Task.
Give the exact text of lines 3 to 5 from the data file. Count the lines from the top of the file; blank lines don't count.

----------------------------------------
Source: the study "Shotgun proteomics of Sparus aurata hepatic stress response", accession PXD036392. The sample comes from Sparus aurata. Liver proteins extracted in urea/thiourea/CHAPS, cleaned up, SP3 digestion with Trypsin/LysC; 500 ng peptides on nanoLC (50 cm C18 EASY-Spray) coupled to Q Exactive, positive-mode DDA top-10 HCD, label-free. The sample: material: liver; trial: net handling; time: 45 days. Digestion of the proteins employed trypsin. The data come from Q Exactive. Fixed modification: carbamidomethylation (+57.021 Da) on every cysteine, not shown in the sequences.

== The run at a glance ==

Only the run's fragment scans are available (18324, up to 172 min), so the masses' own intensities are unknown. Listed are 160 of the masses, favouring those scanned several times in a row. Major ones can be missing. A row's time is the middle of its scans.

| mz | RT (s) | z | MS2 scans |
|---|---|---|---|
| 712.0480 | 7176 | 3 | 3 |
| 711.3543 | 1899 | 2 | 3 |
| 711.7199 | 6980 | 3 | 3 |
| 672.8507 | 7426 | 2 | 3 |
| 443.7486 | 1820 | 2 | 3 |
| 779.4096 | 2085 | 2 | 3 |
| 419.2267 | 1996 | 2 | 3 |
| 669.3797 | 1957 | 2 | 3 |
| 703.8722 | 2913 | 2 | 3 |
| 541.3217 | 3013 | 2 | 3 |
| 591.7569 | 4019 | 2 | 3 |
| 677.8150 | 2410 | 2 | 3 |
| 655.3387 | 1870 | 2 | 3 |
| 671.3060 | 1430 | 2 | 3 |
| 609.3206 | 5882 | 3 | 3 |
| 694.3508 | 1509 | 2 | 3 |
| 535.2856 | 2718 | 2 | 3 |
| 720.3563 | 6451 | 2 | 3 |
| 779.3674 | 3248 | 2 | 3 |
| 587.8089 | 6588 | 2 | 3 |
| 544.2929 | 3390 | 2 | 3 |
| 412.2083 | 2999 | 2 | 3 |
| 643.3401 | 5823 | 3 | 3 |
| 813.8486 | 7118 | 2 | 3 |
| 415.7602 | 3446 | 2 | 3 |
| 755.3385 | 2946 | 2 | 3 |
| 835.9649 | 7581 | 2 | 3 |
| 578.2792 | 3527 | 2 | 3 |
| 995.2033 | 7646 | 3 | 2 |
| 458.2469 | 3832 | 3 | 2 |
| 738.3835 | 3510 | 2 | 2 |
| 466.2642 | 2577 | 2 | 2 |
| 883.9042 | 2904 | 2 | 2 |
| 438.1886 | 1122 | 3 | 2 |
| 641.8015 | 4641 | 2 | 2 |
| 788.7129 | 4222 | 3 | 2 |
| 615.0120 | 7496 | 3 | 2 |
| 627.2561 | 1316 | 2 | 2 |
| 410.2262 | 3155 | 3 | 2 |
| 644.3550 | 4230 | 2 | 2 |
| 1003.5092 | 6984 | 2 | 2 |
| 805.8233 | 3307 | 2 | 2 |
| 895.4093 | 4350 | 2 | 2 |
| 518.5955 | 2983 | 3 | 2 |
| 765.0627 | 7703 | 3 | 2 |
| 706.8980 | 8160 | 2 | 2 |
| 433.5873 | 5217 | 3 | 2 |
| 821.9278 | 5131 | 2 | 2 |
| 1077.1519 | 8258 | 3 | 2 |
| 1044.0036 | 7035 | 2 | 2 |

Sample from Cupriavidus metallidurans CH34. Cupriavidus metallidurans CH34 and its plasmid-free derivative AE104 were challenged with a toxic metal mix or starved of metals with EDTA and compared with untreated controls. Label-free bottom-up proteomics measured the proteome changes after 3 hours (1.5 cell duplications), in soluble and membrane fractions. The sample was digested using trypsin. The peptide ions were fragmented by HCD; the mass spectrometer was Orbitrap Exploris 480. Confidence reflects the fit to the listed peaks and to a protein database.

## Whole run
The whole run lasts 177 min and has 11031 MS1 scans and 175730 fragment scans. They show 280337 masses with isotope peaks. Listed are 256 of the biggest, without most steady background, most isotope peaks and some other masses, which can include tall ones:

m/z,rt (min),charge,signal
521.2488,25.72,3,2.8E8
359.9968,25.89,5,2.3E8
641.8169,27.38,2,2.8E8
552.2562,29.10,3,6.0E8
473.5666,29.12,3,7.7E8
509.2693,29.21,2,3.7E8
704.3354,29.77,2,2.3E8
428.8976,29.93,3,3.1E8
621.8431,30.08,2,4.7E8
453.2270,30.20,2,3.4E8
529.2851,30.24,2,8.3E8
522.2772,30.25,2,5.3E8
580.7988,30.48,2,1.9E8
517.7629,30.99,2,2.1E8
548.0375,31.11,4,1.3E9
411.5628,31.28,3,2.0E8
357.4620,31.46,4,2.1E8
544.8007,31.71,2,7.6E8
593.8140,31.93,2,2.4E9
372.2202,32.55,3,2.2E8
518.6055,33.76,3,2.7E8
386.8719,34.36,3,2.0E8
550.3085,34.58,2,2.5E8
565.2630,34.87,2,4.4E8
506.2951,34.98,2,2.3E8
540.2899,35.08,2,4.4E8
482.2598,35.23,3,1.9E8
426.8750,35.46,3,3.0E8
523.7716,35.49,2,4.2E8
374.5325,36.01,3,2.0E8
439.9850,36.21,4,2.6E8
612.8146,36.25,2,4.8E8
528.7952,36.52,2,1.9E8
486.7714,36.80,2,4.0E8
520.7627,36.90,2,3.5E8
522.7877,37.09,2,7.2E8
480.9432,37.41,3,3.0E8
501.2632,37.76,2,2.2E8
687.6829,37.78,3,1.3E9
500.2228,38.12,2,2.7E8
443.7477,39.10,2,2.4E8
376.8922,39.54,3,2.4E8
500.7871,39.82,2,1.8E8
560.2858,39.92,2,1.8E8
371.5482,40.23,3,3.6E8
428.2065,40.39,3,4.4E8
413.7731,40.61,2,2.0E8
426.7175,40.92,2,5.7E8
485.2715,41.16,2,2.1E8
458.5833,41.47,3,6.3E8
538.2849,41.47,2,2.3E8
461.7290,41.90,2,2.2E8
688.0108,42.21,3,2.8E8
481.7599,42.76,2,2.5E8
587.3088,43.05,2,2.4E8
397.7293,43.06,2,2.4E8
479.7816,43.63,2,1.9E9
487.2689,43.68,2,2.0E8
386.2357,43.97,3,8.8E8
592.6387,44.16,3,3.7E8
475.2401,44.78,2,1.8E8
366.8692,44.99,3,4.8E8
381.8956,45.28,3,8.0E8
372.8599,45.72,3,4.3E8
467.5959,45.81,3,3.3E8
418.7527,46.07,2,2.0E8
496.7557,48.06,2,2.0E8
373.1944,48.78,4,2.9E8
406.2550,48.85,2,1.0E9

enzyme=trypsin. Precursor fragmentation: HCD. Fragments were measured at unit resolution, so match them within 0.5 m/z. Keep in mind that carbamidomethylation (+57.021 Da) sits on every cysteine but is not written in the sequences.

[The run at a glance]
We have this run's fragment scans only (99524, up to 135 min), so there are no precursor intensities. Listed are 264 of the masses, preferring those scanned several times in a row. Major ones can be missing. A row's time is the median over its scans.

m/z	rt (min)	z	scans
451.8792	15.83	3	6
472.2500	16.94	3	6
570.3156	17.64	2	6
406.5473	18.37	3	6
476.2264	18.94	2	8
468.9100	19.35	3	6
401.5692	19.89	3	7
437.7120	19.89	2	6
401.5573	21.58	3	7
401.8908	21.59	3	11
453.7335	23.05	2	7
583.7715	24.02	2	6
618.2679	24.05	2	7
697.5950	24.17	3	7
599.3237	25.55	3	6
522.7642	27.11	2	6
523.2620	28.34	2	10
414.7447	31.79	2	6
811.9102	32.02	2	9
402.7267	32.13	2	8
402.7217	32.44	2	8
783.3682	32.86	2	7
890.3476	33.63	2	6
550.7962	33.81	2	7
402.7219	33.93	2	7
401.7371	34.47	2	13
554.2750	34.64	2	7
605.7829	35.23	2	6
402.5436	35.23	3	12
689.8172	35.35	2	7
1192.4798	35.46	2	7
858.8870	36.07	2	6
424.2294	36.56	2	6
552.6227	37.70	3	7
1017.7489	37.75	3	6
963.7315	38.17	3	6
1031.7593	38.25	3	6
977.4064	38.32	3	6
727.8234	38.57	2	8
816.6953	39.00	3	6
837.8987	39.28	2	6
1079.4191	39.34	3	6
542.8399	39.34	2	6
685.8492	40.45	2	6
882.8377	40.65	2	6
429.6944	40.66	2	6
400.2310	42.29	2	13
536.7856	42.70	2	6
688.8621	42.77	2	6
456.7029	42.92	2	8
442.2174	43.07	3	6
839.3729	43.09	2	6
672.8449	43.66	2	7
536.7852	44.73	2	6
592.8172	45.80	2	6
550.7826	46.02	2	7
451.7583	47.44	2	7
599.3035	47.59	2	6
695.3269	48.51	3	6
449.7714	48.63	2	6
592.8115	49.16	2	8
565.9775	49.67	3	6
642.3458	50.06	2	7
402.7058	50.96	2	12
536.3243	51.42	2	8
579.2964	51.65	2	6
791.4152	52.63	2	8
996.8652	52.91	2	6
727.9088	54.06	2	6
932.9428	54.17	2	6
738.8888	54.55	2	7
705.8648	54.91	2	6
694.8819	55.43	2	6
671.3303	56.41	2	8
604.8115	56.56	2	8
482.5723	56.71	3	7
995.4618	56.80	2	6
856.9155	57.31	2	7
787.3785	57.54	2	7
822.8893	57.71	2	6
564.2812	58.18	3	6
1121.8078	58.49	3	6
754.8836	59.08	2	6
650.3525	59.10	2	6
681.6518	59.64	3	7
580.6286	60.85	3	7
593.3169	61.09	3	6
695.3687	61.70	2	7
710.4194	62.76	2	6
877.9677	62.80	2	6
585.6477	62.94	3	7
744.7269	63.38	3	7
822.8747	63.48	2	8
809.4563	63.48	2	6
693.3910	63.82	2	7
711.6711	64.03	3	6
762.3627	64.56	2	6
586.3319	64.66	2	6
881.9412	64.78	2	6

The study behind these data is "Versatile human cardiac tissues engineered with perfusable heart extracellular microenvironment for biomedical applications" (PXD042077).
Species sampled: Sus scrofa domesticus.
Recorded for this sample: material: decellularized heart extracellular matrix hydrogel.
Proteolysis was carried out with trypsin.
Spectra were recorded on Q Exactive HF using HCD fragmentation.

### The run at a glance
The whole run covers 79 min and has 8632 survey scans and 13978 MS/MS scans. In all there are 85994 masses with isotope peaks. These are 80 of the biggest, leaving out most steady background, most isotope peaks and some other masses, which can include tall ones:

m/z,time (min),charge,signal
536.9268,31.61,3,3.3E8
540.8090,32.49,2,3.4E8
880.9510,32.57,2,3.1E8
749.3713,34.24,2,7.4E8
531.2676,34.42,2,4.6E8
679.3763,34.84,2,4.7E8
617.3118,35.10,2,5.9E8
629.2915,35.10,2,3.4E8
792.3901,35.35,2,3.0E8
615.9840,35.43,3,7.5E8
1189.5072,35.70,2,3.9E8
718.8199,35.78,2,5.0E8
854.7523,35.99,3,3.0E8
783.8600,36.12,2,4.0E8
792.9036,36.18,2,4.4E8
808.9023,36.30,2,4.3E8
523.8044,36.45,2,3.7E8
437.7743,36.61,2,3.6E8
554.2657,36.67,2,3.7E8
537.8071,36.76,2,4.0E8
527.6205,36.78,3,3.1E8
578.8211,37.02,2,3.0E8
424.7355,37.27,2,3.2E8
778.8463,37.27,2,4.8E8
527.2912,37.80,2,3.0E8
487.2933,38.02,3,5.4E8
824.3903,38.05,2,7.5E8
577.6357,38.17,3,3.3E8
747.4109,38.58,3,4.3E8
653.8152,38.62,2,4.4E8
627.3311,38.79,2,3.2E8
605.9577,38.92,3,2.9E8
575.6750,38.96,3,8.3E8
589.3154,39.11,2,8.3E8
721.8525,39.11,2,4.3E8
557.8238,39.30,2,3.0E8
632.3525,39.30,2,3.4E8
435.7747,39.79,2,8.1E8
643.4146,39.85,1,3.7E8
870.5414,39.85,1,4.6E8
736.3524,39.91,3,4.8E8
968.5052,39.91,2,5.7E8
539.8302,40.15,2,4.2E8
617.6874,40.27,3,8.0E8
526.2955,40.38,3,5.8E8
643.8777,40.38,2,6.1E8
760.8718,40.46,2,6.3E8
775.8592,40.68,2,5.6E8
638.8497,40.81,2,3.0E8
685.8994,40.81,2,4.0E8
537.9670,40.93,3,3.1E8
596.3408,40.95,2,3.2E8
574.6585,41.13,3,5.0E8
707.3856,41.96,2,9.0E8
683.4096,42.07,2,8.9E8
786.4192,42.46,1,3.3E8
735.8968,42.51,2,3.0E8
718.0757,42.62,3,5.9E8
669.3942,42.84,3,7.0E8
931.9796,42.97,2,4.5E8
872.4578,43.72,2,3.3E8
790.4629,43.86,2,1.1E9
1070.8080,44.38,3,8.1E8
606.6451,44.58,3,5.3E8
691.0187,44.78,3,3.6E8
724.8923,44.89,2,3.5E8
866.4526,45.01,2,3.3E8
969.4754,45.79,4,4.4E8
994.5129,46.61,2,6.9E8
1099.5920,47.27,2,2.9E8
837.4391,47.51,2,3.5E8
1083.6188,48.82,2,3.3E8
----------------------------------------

Only the run's fragment scans are available (18324, up to 172 min), so the masses' own intensities are unknown. Listed are 160 of the masses, favouring those scanned several times in a row. Major ones can be missing. A row's time is the middle of its scans.

| mz | RT (s) | z | MS2 scans |
|---|---|---|---|